Maybe I could just use the other burners but if the wiring underneath the cooktop is broken, even they could cause a shock. I have since used the unit but have been careful to not touch the metal on the cooktop- and I wasn't cooking anything in water.

    Bookmark   November 10, 2010 at 8:55AM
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Ron Natalie

Pull out the defective element and take it to the appliance store or home center and get a replacement. It won't run you $25 and the problem will be solved.

    Bookmark   November 10, 2010 at 9:05AM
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and I wasn't cooking anything in water.

Alright, now you're picking nits.

It doesn't matter what you were cooking or what you were cooking it in. You established an electrically-conductive through the contents of that pan.

Wait a minute. You were boiling corn. What do you boil corn in, if not water? Transmission fluid? Remind me not to ever eat at your house.

I think it's highly unlikely that the frame/chassis of the stove became live, since it is tied to ground/neutral. Even if it did become live, where did the OP get grounded? Do any of you seriously believe the case became hot while the food was grounded? Again, the OP got shocked only upon contact with both the stove and the tongs. I see no realistic way for the corn, after harvesting, to be grounded, so I'm going to very firmly assert that the vegetables were HOT, in more ways than one. I see NO WAY for this to occur OTHER than a failure in the element itself.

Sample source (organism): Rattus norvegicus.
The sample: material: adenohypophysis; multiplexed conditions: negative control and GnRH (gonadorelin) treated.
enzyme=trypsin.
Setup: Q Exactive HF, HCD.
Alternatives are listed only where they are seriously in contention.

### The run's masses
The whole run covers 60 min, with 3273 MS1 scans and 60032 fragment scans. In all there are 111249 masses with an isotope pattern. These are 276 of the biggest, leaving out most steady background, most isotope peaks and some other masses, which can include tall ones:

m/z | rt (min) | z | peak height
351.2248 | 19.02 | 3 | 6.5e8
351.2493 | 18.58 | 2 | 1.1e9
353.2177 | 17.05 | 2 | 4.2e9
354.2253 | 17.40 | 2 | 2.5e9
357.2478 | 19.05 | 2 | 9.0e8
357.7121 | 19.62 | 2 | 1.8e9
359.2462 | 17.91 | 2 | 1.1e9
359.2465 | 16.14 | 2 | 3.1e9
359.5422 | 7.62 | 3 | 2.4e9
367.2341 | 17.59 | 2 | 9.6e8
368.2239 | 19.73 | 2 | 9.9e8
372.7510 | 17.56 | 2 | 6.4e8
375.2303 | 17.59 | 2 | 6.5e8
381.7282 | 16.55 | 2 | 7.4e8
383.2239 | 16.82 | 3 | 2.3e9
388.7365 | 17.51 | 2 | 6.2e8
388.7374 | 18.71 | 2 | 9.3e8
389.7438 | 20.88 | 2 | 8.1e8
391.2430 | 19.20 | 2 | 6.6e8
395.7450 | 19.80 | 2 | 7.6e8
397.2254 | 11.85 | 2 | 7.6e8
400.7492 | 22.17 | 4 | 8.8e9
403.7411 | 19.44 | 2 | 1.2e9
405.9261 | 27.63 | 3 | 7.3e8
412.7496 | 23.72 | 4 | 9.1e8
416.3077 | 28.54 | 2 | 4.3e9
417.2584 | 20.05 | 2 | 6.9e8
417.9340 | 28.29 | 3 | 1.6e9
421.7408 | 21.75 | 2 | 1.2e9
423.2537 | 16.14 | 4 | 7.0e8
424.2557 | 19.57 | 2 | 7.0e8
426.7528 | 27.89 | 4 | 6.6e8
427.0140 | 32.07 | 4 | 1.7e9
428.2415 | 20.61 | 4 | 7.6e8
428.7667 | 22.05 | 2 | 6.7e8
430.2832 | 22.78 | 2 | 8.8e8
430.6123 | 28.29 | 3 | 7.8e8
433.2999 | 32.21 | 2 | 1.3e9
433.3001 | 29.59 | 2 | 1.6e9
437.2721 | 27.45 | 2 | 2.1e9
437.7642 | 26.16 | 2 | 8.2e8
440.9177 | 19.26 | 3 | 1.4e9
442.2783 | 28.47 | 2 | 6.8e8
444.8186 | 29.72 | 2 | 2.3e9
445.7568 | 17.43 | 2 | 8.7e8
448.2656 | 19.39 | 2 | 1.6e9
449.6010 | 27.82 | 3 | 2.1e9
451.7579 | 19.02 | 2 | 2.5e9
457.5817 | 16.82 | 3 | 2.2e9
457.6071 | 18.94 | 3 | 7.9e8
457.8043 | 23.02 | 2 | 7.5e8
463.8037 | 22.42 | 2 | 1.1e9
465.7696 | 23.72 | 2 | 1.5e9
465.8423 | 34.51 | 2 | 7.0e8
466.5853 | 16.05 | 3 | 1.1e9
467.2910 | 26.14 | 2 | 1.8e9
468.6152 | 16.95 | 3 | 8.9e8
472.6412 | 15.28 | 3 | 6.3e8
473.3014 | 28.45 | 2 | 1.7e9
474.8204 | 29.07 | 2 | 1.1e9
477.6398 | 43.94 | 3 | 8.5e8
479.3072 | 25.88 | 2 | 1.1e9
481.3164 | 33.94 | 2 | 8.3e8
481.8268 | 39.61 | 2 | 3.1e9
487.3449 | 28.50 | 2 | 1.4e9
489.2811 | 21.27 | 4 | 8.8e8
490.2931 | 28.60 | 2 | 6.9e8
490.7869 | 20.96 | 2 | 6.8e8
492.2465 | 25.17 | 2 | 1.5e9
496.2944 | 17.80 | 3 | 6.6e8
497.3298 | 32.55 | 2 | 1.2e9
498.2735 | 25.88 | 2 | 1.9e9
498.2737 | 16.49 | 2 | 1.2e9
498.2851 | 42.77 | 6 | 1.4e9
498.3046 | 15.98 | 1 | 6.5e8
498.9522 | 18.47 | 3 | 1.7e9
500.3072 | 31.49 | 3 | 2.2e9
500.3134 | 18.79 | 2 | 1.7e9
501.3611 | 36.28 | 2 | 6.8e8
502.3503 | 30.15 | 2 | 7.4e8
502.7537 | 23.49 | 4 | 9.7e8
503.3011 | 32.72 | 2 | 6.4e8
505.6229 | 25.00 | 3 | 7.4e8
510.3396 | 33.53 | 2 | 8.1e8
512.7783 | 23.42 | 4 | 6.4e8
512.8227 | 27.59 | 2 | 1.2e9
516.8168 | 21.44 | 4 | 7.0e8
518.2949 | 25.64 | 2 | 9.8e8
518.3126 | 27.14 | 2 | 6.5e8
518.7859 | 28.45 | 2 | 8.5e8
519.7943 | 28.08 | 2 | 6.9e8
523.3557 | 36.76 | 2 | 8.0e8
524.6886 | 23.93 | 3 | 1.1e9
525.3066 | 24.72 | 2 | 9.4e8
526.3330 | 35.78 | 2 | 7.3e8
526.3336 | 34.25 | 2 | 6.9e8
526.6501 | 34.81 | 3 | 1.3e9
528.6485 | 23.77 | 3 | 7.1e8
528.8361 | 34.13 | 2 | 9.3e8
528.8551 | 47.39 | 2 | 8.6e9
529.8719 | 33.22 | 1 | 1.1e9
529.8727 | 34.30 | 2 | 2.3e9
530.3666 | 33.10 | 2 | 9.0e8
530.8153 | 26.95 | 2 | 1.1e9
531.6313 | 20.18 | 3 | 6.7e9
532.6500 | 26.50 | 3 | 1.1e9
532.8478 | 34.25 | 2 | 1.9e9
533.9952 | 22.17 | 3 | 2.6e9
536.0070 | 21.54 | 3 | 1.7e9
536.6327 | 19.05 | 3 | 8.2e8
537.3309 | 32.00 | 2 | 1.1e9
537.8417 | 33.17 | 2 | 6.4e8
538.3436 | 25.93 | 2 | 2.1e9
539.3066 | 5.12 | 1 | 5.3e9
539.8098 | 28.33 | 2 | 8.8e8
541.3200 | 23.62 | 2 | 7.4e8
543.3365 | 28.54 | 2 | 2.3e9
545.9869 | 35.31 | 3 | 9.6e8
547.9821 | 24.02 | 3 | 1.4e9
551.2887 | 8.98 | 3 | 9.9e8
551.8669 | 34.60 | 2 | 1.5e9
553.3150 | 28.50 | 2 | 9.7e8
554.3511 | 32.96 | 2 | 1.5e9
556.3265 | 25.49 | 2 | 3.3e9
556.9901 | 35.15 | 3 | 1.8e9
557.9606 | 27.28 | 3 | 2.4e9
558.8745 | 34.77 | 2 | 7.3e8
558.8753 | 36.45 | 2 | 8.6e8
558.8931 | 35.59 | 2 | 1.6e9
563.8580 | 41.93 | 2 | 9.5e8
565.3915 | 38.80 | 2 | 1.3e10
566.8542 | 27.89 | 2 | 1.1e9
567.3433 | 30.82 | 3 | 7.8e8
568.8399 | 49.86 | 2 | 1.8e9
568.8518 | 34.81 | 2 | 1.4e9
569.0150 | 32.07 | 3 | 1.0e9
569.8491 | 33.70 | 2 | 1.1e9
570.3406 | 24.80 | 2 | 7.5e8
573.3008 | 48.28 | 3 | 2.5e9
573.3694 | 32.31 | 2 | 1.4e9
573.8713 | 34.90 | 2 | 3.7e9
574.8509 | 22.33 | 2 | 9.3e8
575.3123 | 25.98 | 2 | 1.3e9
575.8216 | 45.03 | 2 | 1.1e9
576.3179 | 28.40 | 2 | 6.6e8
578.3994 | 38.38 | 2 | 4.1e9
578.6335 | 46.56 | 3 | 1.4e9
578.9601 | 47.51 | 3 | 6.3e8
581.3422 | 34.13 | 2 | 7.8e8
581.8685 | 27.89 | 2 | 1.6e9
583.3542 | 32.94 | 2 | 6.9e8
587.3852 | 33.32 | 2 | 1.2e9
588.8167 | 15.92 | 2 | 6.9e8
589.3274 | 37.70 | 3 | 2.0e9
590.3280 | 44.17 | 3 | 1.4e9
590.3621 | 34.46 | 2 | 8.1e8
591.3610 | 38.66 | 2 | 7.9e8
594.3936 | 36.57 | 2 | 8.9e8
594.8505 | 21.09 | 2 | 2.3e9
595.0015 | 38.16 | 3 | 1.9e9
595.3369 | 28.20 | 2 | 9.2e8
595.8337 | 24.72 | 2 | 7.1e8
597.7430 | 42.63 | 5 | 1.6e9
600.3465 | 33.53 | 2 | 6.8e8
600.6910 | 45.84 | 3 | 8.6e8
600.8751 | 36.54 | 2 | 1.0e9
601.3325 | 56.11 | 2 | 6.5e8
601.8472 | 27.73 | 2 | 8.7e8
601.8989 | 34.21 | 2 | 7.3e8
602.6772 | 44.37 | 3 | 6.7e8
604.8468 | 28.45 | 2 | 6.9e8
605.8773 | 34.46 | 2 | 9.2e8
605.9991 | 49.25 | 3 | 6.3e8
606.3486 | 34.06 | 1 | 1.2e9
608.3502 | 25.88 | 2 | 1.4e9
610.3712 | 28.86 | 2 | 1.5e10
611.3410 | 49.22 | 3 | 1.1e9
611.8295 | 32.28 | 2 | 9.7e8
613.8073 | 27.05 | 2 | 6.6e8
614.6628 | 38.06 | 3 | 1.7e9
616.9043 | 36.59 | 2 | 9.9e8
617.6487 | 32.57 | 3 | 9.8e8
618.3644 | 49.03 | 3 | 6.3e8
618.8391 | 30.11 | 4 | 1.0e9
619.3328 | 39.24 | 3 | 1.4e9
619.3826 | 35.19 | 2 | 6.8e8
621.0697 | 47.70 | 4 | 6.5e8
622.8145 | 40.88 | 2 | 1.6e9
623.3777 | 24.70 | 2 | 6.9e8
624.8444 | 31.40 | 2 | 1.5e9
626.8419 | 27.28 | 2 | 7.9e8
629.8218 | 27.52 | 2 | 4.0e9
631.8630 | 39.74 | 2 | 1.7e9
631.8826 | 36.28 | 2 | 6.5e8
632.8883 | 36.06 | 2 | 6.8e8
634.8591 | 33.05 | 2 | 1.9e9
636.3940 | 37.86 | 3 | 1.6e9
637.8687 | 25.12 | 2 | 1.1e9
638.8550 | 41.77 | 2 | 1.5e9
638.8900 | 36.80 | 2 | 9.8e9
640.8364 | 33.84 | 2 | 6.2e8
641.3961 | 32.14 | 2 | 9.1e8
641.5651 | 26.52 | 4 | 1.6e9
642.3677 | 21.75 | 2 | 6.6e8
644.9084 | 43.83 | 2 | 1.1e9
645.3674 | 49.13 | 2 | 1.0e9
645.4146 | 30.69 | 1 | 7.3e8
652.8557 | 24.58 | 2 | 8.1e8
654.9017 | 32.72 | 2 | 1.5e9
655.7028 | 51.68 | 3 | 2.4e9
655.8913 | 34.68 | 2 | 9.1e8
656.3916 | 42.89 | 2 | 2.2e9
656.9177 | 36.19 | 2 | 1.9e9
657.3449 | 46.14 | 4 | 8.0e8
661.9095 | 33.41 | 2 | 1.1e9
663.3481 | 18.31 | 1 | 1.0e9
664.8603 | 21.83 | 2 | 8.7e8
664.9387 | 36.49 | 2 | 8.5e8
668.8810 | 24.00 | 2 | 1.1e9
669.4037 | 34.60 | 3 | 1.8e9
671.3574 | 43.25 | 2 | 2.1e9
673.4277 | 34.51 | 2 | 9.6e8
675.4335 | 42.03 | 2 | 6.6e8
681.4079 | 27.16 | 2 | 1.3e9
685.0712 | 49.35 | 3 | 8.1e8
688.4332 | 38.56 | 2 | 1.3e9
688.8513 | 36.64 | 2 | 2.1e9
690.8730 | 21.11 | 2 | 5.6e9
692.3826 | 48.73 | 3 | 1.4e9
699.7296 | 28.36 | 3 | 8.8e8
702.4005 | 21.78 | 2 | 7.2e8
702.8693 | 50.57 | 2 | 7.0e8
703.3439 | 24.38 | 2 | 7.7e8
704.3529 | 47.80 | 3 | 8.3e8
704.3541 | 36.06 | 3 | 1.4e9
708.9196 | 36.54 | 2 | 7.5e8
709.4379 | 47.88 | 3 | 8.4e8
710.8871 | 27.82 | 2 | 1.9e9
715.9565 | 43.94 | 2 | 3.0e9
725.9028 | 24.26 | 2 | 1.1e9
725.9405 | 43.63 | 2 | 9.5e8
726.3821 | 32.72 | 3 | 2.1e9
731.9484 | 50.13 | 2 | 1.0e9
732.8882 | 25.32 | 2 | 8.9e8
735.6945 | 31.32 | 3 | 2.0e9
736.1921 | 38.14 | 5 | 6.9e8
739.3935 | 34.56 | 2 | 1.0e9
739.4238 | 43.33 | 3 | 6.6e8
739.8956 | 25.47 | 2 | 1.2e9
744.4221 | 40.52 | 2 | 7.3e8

The OP needs to replace her burner. That's it. She does not need a new stove. Shocking the user proves that it is grounded, so poo-poo on the "it's old so it's not safe" concept.

gmom74, call an appliance repair place and order a burner. You'll probably need the stove's model number.

    Bookmark   November 10, 2010 at 11:01AM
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Ah yes, Pharkus. We have decided to take the advice of a few of you and replace the burner. There has been no time to do it yet. I'm hoping that Sears or another store will have the kind we need in stock so it doesn't have to be ordered. By the way, as I said, I have cooked on the unit again since the first episode but did not use water for the cooking. I am not an electrician so I didn't know if I boiled corn again or boiled a crab, whether I would get shocked again. Though it seemed to have something to do with that metal strip that I touched at the same time on the cooktop. But when we replace the unit, I don't plan to be the one to try it out. Maybe someone at the store will know how it can be tested without getting a shock again. And Pharkus, it would be safe to eat at our house- no strange ways of cooking here. Just plain old soul food. But then, that's strange to a lot of people, isn't it?

    Bookmark   November 10, 2010 at 2:27PM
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When I needed to get an oven element for my GE, I went to a neighborhood appliance store. You might want to check the yellow pages before going to Sears.

    Bookmark   November 10, 2010 at 7:23PM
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I'm with weedmeister. We've got a small family-owned appliance store in town that has always managed to have or quickly get parts for just about everything I've come across, regardless of brand or age.

I've had no such luck with Sears. Last time I called them, for an air conditioner part, I was told they HAD the part, and it was in stock. They even told me the price, but they weren't allowed to sell it to me.

Of course they offered me a brand-new air conditioner at a much higher cost.

    Bookmark   November 10, 2010 at 7:56PM